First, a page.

Rhodes says tight forearm 'no concern' He exits after sterling 2 1/3

ORIOLES NOTEBOOK

Malone wants Myers back

no start for Kamieniecki

October 05, 1997|By Roch Kubatko, Joe Strauss and Peter Schmuck | Roch Kubatko, Joe Strauss and Peter Schmuck,SUN STAFF Sun staff writer Don Markus contributed to this article.

Orioles reliever Arthur Rhodes, who retired all seven batters he faced, left yesterday's game with mild tightness in his left forearm. His status will be evaluated today.

Rhodes was warming in the ninth when he signaled for trainer Richie Bancells. He had thrown 29 pitches, including 23 for strikes, and had four strikeouts.

Bancells spoke with Rhodes, who flexed his left elbow. Manager Davey Johnson joined the conference, then signaled for reliever Terry Mathews, a move that proved huge when Mathews gave up back-to-back homers in the 4-2 loss.

"When I was warming up, I was feeling it a little bit and I didn't want to stay out there and hurt myself," Rhodes said. "There's no concern."

Seattle manager Lou Piniella suspected that the Orioles may have been stalling because Mariners starter Jeff Fassero had shut out the Orioles on three hits and was going to pitch the ninth. Piniella yelled over to Johnson, who denied that the situation with Rhodes was a ploy.

"I wish I was that smart," Johnson said.

Fassero walked Geronimo Berroa leading off the ninth and was removed from the game.

Malone: We want Myers back

Assistant general manager Kevin Malone said yesterday that he is confident the Orioles can re-sign Randy Myers if the soon-to-be free-agent closer wants to remain in Baltimore.

"We know right now we want him back," Malone said. "If he wants to come back -- and I know we want him back -- I think we'll work it out. It's a matter of finding a way to make it work."

That probably won't be easy. Myers, who led the major leagues with 45 saves, figures to be the best reliever on the market this year, so he'll likely command a three-year deal worth more than $15 million. He also figures to want assurance that he'll be the full-time closer, while the Orioles are grooming Armando Benitez in that role.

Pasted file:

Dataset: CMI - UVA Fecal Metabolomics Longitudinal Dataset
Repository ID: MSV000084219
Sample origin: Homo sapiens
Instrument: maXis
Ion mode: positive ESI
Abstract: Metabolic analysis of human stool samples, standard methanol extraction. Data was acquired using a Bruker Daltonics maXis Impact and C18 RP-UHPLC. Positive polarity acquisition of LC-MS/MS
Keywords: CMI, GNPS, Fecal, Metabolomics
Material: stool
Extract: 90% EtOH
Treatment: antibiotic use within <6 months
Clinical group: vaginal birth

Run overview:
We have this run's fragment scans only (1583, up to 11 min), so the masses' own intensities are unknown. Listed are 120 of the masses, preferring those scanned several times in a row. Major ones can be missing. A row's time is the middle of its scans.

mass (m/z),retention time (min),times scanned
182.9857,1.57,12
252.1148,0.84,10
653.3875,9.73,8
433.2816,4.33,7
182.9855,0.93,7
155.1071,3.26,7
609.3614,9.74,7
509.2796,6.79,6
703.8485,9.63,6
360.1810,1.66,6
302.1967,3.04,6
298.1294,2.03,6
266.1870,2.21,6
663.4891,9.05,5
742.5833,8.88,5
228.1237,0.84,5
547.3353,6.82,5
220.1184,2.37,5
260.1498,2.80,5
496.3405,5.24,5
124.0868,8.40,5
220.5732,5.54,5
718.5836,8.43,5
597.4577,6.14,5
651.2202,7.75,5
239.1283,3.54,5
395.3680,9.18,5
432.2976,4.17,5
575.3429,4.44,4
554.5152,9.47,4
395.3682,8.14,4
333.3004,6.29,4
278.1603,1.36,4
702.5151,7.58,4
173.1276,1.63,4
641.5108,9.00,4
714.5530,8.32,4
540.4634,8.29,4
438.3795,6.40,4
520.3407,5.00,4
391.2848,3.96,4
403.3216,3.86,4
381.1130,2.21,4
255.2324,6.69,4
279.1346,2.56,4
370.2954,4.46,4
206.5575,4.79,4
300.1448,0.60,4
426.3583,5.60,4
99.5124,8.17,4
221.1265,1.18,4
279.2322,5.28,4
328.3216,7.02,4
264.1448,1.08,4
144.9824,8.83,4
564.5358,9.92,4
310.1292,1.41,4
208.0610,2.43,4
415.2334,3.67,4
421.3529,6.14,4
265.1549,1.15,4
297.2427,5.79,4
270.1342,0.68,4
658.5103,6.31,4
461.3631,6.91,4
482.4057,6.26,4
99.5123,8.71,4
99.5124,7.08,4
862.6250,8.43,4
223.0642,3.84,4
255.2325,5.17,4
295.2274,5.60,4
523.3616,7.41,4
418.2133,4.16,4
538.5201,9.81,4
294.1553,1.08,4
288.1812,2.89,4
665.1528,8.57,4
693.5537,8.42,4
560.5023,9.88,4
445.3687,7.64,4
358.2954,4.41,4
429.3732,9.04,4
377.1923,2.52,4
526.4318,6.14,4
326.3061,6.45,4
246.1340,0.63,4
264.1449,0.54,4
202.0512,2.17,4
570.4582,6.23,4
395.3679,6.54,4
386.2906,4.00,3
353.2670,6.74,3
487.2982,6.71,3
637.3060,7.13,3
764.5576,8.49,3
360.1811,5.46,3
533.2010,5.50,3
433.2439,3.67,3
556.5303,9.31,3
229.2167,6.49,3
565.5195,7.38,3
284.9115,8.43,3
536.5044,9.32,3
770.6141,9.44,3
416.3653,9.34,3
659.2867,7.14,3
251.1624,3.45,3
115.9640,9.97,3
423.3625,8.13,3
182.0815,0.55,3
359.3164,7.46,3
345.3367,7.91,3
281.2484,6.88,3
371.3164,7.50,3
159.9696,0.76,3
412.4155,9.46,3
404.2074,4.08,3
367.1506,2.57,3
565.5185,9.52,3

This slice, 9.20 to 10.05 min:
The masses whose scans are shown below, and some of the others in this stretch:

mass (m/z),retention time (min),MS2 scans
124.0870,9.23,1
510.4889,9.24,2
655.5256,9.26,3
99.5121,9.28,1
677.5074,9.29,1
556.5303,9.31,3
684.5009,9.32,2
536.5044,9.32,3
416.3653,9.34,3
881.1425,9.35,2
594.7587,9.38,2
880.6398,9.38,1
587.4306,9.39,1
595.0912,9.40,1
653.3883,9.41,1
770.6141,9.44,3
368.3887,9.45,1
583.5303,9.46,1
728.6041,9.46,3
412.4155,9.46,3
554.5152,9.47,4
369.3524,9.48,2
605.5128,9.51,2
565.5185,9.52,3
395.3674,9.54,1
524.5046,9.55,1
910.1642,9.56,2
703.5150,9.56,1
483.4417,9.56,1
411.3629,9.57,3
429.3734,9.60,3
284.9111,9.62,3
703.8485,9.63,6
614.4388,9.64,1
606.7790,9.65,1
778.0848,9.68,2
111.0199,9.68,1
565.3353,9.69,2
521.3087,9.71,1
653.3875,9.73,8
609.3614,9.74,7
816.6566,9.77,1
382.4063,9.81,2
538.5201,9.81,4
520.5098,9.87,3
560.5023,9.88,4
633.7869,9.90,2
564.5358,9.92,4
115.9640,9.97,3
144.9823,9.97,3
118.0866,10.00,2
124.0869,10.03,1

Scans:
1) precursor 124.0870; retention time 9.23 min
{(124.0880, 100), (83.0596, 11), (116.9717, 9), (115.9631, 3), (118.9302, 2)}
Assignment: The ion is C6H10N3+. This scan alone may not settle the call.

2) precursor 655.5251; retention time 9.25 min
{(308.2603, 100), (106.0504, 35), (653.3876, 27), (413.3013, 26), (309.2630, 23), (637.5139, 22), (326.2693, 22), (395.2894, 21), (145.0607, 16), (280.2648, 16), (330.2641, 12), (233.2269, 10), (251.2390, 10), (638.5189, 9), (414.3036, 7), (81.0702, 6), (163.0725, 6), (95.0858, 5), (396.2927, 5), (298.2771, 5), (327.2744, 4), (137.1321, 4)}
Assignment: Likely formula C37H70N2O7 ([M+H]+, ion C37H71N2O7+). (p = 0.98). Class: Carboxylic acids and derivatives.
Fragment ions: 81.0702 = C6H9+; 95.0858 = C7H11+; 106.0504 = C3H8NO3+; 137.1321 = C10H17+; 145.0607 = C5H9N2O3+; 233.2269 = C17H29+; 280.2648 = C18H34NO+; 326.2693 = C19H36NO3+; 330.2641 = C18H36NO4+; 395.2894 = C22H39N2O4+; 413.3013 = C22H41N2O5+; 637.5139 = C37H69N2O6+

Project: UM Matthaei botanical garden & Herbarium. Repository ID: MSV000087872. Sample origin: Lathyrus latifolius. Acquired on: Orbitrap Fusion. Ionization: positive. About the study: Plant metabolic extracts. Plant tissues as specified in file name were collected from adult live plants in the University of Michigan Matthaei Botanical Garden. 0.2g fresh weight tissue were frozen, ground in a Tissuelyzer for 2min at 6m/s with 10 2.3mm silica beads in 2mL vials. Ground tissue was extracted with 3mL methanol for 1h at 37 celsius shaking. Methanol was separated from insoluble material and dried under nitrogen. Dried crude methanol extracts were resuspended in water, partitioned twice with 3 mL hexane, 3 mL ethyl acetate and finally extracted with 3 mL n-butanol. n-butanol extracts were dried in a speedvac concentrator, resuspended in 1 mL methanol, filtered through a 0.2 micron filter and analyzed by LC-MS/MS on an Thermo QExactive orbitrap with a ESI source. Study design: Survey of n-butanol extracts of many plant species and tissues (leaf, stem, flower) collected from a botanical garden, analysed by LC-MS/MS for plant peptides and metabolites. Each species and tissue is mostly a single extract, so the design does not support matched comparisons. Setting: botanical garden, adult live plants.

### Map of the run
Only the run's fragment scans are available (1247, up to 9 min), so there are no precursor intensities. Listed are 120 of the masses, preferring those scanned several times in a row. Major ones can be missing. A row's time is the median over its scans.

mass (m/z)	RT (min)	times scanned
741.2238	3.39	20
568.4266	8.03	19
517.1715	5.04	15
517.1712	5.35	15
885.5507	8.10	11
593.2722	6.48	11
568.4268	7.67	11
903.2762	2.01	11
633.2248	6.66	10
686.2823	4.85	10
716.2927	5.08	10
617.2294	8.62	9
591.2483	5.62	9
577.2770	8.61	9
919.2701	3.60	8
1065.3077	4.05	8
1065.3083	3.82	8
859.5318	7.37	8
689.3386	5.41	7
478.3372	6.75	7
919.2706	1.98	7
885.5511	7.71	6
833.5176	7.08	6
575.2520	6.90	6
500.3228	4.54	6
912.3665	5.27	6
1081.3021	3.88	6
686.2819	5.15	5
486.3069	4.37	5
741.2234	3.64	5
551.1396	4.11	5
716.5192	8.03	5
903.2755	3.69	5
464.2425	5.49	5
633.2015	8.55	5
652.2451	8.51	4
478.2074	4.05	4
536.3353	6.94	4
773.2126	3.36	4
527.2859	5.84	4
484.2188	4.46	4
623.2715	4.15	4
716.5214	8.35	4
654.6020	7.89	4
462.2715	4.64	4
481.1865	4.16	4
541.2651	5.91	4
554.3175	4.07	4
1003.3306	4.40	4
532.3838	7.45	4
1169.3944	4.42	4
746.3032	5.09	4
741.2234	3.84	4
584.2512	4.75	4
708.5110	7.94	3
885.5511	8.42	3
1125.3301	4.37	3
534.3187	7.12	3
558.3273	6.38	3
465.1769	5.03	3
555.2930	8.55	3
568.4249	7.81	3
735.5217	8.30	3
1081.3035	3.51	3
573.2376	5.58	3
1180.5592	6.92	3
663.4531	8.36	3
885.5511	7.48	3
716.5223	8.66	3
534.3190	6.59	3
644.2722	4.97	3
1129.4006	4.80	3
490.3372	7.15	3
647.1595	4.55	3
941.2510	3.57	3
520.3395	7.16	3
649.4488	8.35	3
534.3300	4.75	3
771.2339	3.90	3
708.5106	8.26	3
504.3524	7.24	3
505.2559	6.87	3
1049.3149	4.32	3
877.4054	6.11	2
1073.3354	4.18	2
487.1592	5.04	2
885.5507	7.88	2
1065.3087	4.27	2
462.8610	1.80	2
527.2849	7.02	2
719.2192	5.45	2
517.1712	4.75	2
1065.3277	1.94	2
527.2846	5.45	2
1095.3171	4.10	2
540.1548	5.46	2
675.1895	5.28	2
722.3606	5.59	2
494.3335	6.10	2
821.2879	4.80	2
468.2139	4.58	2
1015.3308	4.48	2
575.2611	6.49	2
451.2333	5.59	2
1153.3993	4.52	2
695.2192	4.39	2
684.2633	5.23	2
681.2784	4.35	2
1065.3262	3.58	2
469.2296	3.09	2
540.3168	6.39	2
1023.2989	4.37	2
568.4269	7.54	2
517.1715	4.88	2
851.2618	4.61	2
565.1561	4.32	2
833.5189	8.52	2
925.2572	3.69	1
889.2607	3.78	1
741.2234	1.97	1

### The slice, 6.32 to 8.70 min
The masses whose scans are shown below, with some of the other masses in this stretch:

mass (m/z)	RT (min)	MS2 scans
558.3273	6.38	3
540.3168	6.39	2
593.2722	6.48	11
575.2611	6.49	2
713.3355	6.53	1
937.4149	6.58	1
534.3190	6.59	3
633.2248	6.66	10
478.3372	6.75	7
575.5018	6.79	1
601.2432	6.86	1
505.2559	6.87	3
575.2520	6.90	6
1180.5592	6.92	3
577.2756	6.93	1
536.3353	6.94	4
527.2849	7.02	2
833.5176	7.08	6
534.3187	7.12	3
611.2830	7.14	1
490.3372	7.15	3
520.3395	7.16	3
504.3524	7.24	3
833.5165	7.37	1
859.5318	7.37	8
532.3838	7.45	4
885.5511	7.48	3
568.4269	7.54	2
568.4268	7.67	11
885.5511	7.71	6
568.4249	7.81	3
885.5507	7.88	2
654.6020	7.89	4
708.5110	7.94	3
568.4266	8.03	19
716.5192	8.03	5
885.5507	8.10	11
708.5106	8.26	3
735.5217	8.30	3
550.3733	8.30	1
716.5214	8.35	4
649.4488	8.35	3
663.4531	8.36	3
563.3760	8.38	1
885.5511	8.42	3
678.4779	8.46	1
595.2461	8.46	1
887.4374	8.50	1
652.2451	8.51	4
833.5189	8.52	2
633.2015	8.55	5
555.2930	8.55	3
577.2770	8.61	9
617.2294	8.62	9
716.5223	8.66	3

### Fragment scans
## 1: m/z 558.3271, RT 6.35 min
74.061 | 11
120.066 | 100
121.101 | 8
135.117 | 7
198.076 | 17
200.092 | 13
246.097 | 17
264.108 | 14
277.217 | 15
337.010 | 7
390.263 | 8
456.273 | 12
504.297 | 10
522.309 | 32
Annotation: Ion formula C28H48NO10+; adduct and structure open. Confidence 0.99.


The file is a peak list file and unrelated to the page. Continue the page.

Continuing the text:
Kamieniecki considered

Johnson confirmed -- again -- that Mike Mussina would return on three days' rest to pitch Game 4 of the Division Series today instead of inserting Scott Kamieniecki into the spot.

What Johnson didn't say was that Kamieniecki received at least passing consideration after the team took a 2-0 lead in Seattle. In two 1997 appearances against the Mariners, Kamieniecki allowed two earned runs in 14 innings.

Kamieniecki's role so far in the Division Series has been limited to warming during Game 2.

Mussina will start on only three days' rest for the first time this season. He has typically groused at the arrangement. However, he was pulled from Wednesday's Game 1 after only 93 pitches.

Mussina was 1-2 with a 5.46 ERA when he started four times on three days' rest last season.

Staying with Mussina, 9-1 lifetime against the Mariners, also enables Scott Erickson to start a possible Game 5. Erickson, the Game 2 winning pitcher, is 3-0 vs. the Mariners this season.

Moyer reports improvement

Mariners pitcher Jamie Moyer, who left Game 2 with a sore elbow, played catch for five minutes yesterday and reported less inflammation in the area, but would have had to show dramatic improvement to re-enter the picture for the series.

"We're not looking at that prospect," Piniella said.

Moyer, however, was relieved to learn that the problem was not serious. He said yesterday that the inflammation apparently is in the forearm flexor, rather than a problem with the joint or ligaments.

"I was pleased it wasn't the elbow," he said. "It looks like it's a muscular thing."

That means he likely will require only rest and rehabilitation to relieve the inflammation, and should be 100 percent when spring training opens in February.

Support for Cloude

With Moyer out of the picture, Piniella seems content to pitch rookie Ken Cloude, a McDonogh grad from Dundalk, in Game 5 should the Mariners win today.

Said Piniella: "If we get fortunate and win tomorrow, we have the kid from Baltimore going against the team he idolized growing up. You can't get a much better story than that."

Weary Davis sits one out

Outfielder Eric Davis wasn't in the lineup after starting the first two games, saying he still felt a little tired from Friday's chemotherapy treatment. Davis told Johnson he was available, if needed.

"He said, 'If you want me to start, I'll start.' I said, 'No, hopefully we can win today and you'll get a couple of days off,' " Johnson said.

During batting practice, Davis said he was feeling stronger and hoped he would get the chance to play. He also didn't report any residual effects from the strained left quadriceps muscle that had forced him out of Game 2.

Davis slipped coming out of the batter's box on a fourth-inning grounder in Seattle and said the muscle tightened up.

"It's fine now. It isn't restricting me from doing anything," he said.

Lineup shuffle

Piniella shook up his lineup. He moved Rich Amaral into the leadoff spot, dropped Joey Cora to ninth and benched left-handed-hitting first baseman Paul Sorrento.

"He has hit the ball well against [Jimmy] Key," Piniella said before the game of Amaral, who had two hits and scored both runs off Key.

Baltimore Sun Articles
|
|
|
Please note the green-lined linked article text has been applied commercially without any involvement from our newsroom editors, reporters or any other editorial staff.